Albinni, Benedetta, Fiona C. Baker, Harold Javitz, Brant P. Hasler, Peter L. Franzen, Duncan B. Clark, and Massimiliano de Zambotti. “Morning perception of sleep, stress, and mood, and its relationship with overnight physiological sleep: findings from the National Consortium on Alcohol and Neurodevelopment in Adolescence (NCANDA) study.” Journal of Sleep Research (2023): e13886.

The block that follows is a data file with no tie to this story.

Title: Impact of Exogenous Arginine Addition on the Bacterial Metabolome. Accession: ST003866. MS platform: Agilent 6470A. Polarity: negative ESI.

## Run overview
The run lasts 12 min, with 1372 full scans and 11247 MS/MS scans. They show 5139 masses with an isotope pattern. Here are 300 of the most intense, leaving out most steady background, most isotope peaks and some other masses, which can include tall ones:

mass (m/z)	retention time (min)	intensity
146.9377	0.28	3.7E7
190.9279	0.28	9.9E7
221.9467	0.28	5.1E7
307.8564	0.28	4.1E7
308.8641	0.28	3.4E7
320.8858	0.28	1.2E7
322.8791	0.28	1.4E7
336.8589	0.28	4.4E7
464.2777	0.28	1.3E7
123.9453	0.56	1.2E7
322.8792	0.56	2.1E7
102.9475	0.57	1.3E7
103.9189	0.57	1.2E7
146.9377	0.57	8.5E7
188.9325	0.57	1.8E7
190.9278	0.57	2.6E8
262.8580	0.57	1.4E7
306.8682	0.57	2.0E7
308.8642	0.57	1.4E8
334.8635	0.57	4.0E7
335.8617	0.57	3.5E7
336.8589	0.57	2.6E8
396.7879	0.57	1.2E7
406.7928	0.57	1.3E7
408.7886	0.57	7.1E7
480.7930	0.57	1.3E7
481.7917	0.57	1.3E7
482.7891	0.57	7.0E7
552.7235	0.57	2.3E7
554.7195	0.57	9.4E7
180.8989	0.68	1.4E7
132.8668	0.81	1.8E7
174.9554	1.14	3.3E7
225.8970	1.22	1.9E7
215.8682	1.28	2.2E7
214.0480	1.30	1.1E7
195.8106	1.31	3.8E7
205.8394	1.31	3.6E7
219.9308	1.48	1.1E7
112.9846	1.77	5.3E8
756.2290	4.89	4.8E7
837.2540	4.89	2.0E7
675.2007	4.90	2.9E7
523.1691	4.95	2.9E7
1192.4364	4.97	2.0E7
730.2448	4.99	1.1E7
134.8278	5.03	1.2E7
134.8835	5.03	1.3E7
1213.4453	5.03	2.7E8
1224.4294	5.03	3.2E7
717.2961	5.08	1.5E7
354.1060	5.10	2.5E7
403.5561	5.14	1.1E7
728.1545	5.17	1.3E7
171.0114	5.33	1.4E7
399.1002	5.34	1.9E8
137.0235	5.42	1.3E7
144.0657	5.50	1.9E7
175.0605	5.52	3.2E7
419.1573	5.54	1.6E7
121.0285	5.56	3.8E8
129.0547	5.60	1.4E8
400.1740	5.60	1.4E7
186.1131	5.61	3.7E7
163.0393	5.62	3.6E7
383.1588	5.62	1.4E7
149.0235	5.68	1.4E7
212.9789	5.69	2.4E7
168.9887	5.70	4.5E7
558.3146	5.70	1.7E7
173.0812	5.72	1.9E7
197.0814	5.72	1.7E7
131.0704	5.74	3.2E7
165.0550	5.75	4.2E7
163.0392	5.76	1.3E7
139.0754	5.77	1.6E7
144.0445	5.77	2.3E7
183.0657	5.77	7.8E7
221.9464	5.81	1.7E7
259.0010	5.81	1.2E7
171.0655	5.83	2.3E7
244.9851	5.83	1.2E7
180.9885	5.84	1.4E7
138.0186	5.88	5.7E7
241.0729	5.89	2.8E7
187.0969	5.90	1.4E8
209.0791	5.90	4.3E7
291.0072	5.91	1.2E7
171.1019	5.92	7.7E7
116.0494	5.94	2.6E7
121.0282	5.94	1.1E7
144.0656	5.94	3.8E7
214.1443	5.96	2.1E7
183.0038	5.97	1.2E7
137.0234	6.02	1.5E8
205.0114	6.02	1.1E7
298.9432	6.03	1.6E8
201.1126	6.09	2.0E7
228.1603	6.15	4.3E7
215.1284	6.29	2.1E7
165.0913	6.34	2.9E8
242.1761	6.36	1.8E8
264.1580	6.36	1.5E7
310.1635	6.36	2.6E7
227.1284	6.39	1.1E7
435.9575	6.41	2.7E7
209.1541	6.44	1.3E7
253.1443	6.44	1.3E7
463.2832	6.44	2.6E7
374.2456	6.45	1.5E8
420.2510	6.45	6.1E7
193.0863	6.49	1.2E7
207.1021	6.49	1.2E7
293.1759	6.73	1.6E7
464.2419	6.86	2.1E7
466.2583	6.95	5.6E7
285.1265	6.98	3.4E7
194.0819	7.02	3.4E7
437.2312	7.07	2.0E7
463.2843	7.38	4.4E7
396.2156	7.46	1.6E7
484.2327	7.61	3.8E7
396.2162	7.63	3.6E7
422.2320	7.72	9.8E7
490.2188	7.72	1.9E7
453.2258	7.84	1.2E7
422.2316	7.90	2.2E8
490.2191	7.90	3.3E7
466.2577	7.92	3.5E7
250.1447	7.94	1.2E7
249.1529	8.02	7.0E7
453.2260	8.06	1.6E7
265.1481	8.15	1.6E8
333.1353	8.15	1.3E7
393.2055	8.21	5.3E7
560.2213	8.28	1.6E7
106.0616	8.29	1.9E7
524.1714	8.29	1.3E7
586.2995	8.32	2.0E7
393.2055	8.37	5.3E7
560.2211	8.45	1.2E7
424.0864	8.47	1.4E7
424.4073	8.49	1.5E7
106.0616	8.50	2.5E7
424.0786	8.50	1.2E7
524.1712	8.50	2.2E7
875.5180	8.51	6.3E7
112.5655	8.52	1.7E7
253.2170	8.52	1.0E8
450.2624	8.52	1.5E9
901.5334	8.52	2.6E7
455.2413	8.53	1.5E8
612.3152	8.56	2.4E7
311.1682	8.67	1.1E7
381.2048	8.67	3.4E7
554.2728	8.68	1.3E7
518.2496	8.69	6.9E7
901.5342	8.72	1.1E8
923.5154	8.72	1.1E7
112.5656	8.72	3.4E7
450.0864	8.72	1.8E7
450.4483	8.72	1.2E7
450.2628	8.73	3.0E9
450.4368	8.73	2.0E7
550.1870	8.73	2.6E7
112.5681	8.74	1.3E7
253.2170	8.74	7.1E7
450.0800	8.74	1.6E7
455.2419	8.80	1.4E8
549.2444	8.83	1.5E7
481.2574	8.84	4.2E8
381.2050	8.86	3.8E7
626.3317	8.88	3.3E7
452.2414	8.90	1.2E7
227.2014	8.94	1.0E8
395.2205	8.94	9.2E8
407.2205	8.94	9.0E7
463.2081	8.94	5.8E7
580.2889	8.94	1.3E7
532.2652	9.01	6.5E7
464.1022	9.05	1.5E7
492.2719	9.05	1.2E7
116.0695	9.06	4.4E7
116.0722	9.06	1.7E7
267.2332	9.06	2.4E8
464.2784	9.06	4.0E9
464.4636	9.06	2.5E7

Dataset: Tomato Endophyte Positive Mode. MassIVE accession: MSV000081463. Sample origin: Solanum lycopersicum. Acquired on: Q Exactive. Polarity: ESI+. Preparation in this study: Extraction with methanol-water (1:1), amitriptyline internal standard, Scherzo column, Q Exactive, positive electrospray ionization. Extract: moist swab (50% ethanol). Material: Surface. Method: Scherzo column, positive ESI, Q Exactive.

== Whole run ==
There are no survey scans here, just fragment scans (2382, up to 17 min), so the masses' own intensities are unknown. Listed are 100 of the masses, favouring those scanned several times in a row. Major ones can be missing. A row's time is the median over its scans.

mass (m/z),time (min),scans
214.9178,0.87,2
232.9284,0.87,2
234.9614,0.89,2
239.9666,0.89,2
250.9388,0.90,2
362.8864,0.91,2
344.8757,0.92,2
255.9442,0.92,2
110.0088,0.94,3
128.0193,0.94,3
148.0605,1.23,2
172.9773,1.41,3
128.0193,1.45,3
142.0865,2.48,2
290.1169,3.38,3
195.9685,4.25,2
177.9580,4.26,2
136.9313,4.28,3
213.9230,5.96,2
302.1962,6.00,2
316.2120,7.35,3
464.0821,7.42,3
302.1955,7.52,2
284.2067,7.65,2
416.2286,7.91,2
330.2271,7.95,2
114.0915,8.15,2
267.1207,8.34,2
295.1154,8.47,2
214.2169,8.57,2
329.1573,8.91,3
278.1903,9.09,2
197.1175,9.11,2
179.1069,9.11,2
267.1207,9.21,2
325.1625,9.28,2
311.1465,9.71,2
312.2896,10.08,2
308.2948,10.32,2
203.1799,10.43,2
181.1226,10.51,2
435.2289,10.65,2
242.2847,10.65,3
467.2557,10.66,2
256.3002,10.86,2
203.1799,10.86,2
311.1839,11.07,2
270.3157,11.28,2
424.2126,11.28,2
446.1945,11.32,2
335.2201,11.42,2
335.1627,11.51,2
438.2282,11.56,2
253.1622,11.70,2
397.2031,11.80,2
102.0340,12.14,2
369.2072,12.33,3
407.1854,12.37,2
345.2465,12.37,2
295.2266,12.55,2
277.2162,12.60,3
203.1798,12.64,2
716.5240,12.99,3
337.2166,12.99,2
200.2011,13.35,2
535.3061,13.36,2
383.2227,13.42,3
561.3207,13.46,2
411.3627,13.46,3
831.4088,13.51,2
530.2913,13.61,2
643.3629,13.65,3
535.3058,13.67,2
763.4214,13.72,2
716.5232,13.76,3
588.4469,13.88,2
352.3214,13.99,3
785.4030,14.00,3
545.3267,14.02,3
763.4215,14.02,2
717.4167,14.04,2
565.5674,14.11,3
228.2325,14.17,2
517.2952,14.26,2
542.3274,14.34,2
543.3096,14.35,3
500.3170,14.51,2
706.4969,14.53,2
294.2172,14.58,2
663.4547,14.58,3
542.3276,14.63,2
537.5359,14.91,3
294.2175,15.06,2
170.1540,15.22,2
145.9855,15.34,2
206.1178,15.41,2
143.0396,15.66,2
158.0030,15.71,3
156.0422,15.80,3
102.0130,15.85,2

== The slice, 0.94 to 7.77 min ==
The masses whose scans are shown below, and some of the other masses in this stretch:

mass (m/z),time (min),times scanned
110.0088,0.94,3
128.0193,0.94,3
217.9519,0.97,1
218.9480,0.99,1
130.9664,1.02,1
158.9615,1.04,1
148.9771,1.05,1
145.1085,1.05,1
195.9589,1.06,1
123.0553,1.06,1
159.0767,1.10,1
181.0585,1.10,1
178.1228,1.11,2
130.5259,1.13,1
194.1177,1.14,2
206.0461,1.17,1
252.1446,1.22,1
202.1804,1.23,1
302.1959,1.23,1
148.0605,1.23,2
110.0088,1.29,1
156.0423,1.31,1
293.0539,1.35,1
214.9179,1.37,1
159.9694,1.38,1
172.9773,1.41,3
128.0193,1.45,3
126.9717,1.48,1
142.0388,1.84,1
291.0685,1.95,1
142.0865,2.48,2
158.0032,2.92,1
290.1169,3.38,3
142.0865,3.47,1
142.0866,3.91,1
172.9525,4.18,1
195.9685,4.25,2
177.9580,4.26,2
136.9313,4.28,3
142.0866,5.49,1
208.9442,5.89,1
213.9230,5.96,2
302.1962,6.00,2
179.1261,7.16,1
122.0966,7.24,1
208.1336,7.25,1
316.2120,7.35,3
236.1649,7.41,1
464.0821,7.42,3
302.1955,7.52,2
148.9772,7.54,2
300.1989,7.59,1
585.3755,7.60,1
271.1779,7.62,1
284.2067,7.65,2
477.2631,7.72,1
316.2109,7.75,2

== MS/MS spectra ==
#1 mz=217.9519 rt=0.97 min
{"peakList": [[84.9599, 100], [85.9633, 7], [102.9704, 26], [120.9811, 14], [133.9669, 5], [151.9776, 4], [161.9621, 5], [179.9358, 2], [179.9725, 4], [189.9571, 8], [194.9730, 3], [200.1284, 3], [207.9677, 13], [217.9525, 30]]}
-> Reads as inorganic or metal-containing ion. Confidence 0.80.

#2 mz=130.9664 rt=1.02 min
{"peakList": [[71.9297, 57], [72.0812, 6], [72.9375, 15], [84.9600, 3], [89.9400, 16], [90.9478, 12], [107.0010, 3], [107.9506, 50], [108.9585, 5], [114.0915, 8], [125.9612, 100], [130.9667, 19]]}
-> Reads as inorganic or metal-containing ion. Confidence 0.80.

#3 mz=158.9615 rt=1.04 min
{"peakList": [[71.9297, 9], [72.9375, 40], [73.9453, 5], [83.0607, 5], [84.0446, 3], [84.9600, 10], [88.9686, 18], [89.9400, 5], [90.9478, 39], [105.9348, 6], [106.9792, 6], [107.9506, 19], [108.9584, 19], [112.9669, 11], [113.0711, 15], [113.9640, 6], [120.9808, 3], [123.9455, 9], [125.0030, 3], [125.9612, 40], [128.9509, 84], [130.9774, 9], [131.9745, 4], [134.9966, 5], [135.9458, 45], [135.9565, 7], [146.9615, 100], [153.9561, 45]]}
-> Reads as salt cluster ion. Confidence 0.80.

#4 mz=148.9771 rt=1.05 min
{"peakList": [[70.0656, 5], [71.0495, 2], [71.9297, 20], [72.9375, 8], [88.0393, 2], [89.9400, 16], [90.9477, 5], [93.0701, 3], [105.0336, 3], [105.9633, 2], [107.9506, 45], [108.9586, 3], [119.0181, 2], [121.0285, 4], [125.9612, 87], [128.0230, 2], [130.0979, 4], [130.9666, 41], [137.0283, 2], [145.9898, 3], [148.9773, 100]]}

This cross-sectional study investigated objective–subjective sleep discrepancies and the physiological basis for morning perceptions of sleep, mood, and readiness, in adolescents. Data collected during a single in-laboratory polysomnographic assessment from 137 healthy adolescents (61 girls; age range: 12–21 years) in the United States National Consortium on Alcohol and Neurodevelopment in Adolescence (NCANDA) study were analysed. Upon awakening, participants completed questionnaires assessing sleep quality, mood, and readiness. We evaluated the relationship between overnight polysomnographic, electroencephalographic, sleep autonomic nervous system functioning measures, and next morning self-reported indices. Results showed that older adolescents reported more awakenings, yet they perceived their sleep to be deeper and less restless than younger adolescents. Prediction models including sleep physiology measures (polysomnographic, electroencephalographic, and sleep autonomic nervous system) explained between 3% and 29% of morning sleep perception, mood, and readiness indices. The subjective experience of sleep is a complex phenomenon with multiple components. Distinct physiological sleep processes contribute to the morning perception of sleep and related measures of mood and readiness. More than 70% of the variance (based on a single observation per person) in the perception of sleep, mood, and morning readiness is not explained by overnight sleep-related physiological measures, suggesting that other factors are important for the subjective sleep experience.